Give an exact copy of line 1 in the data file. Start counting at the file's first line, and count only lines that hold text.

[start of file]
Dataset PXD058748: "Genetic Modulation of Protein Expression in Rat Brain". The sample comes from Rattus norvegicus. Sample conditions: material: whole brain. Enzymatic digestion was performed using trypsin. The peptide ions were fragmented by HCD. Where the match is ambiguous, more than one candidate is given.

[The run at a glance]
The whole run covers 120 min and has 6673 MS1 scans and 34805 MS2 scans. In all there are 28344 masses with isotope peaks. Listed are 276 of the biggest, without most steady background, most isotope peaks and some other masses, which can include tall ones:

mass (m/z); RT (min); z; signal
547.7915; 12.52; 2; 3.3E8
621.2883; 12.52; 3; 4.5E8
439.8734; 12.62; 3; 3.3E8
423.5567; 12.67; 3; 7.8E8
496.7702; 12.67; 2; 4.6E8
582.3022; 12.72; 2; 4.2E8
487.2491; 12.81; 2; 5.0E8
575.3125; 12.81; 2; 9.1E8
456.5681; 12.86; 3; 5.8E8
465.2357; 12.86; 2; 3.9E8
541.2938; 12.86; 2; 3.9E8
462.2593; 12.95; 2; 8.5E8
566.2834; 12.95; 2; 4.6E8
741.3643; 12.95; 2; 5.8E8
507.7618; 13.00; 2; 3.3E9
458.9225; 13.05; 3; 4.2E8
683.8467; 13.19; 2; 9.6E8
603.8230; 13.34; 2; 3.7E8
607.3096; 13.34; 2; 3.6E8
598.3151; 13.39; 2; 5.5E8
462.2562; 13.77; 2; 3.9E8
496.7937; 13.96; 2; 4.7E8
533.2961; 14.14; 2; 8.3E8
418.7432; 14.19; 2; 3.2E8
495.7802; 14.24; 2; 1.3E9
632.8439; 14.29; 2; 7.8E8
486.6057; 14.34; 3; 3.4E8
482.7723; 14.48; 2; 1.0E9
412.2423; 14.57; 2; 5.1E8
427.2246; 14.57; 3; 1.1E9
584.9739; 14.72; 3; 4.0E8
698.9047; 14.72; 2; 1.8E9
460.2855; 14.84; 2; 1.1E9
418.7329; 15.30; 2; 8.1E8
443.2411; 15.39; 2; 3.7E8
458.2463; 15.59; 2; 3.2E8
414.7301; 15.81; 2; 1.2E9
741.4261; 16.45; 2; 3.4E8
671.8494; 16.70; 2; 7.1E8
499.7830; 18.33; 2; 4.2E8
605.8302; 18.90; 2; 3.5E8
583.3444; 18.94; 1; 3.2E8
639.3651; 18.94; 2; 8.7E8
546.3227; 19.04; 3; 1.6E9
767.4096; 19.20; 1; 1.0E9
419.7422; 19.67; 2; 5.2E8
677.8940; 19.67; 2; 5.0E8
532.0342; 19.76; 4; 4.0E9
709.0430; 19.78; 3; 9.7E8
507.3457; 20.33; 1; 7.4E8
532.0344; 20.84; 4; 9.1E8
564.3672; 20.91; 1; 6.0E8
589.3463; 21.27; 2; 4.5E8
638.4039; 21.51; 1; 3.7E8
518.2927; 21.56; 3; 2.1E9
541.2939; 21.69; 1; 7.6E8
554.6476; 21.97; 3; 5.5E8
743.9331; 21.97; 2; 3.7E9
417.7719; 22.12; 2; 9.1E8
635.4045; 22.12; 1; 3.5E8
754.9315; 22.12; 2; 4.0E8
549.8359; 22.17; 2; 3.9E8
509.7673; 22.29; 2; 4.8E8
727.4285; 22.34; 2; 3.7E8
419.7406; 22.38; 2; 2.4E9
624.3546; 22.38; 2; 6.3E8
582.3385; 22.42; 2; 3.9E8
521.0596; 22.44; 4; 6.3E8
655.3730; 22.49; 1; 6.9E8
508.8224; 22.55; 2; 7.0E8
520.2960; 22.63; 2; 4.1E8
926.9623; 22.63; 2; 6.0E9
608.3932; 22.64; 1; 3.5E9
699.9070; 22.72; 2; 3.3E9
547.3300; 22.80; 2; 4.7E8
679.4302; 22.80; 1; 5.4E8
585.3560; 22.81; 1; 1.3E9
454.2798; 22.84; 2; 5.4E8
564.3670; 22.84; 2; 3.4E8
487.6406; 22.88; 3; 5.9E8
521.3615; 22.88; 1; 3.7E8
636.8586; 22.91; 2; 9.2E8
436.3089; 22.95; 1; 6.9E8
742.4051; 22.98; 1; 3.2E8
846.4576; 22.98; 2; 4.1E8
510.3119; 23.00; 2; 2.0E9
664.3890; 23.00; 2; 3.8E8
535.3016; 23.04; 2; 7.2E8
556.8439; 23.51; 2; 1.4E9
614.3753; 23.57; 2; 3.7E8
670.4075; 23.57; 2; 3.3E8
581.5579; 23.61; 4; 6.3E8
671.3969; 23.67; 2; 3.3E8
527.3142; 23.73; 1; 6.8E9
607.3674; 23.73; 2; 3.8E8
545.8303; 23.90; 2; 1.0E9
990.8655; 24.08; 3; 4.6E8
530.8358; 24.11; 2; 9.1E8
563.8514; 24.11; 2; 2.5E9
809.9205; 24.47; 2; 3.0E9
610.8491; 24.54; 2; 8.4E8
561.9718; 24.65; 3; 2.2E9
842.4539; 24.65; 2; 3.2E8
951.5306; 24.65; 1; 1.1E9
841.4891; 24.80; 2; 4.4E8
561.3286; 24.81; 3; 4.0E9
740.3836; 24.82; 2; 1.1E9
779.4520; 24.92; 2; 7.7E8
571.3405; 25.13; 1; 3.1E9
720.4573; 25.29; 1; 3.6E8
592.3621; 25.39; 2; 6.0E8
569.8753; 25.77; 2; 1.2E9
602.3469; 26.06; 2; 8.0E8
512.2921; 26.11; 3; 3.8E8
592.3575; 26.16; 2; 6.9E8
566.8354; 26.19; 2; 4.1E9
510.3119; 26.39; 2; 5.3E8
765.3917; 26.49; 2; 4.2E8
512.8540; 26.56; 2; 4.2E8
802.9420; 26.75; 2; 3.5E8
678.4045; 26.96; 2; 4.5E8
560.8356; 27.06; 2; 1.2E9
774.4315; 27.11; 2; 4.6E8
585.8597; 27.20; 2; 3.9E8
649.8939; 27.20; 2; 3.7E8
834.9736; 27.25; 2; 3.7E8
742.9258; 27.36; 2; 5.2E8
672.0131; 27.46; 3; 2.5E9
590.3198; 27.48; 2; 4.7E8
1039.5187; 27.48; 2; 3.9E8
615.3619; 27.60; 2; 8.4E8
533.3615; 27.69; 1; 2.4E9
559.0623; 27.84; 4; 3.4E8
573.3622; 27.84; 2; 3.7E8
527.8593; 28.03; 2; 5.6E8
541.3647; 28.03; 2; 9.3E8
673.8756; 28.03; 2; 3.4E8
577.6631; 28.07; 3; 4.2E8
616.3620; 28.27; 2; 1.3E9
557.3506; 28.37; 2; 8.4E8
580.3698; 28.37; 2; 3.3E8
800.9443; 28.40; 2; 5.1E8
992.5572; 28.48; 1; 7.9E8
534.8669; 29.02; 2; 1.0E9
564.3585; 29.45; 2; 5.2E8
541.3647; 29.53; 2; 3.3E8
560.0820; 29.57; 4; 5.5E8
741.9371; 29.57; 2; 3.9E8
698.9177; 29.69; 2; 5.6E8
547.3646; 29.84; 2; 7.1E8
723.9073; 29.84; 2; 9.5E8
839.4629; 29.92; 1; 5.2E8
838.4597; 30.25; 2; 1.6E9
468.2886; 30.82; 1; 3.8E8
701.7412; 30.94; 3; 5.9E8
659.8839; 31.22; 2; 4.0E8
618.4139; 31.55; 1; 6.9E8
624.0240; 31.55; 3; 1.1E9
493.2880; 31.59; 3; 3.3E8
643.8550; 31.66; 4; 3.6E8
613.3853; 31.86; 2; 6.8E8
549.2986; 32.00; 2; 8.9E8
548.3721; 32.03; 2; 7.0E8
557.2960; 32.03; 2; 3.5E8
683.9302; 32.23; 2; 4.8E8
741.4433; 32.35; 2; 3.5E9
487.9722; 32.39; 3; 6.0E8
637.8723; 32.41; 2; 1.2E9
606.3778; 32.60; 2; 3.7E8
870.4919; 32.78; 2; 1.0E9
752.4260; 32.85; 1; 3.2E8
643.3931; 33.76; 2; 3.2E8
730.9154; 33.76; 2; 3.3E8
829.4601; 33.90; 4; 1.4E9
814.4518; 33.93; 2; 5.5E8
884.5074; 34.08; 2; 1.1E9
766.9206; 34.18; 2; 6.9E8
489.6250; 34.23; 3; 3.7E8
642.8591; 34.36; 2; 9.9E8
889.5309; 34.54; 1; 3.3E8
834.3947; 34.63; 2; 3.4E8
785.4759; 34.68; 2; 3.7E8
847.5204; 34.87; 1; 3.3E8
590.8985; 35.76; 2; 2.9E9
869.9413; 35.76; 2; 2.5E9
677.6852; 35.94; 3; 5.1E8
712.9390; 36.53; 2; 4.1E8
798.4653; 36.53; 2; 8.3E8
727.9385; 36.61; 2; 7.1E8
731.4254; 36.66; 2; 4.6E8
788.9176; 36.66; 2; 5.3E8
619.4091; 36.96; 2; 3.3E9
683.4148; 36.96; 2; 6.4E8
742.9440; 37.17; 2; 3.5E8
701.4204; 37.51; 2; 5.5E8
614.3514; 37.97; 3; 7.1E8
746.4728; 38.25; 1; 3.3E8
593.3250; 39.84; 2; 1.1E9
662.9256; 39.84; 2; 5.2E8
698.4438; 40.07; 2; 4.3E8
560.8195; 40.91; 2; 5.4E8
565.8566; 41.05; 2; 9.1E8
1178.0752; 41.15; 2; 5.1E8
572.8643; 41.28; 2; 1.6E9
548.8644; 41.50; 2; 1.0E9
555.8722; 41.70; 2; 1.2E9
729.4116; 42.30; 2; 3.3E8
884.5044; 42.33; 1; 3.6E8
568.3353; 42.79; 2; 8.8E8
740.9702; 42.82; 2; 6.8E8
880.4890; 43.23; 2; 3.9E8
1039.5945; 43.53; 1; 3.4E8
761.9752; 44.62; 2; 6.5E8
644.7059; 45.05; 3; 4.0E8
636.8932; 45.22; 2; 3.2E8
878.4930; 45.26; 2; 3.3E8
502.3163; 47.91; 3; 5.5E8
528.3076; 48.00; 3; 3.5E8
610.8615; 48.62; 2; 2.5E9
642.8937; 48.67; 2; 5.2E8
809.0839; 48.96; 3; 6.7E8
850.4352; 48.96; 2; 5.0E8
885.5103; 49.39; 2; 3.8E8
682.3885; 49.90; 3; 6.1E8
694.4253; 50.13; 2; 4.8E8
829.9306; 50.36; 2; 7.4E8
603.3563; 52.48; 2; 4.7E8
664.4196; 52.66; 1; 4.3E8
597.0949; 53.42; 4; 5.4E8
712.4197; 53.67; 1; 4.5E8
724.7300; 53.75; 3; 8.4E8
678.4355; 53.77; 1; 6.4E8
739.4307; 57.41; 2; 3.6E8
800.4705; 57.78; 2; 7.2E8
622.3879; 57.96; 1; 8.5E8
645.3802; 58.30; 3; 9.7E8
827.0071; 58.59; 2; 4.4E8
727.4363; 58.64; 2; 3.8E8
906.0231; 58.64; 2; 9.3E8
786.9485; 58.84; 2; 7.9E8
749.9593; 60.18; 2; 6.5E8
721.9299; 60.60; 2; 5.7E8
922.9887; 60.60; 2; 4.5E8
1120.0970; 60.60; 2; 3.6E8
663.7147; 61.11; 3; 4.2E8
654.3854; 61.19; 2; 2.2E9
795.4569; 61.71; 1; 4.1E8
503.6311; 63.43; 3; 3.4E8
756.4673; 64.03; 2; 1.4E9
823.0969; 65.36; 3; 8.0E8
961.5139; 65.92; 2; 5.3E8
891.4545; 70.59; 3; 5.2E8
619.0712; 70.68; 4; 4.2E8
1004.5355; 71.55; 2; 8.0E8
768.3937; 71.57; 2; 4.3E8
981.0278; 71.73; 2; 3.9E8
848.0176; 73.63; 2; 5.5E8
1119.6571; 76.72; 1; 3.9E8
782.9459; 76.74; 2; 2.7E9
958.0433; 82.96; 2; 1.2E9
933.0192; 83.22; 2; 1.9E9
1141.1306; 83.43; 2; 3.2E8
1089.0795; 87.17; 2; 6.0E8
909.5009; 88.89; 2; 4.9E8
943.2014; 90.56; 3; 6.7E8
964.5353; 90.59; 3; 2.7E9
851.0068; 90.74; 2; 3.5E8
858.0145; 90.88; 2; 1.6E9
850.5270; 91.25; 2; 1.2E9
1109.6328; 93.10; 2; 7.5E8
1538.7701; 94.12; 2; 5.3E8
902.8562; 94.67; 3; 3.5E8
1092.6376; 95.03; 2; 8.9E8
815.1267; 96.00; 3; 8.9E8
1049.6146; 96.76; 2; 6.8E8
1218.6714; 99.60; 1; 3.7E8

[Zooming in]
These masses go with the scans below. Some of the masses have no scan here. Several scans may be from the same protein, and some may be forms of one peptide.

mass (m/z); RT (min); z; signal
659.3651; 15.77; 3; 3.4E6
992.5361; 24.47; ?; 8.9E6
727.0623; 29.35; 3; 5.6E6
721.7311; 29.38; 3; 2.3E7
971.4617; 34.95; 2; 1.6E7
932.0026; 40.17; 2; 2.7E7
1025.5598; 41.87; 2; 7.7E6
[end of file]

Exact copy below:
Dataset PXD058748: "Genetic Modulation of Protein Expression in Rat Brain". The sample comes from Rattus norvegicus. Sample conditions: material: whole brain. Enzymatic digestion was performed using trypsin. The peptide ions were fragmented by HCD. Where the match is ambiguous, more than one candidate is given.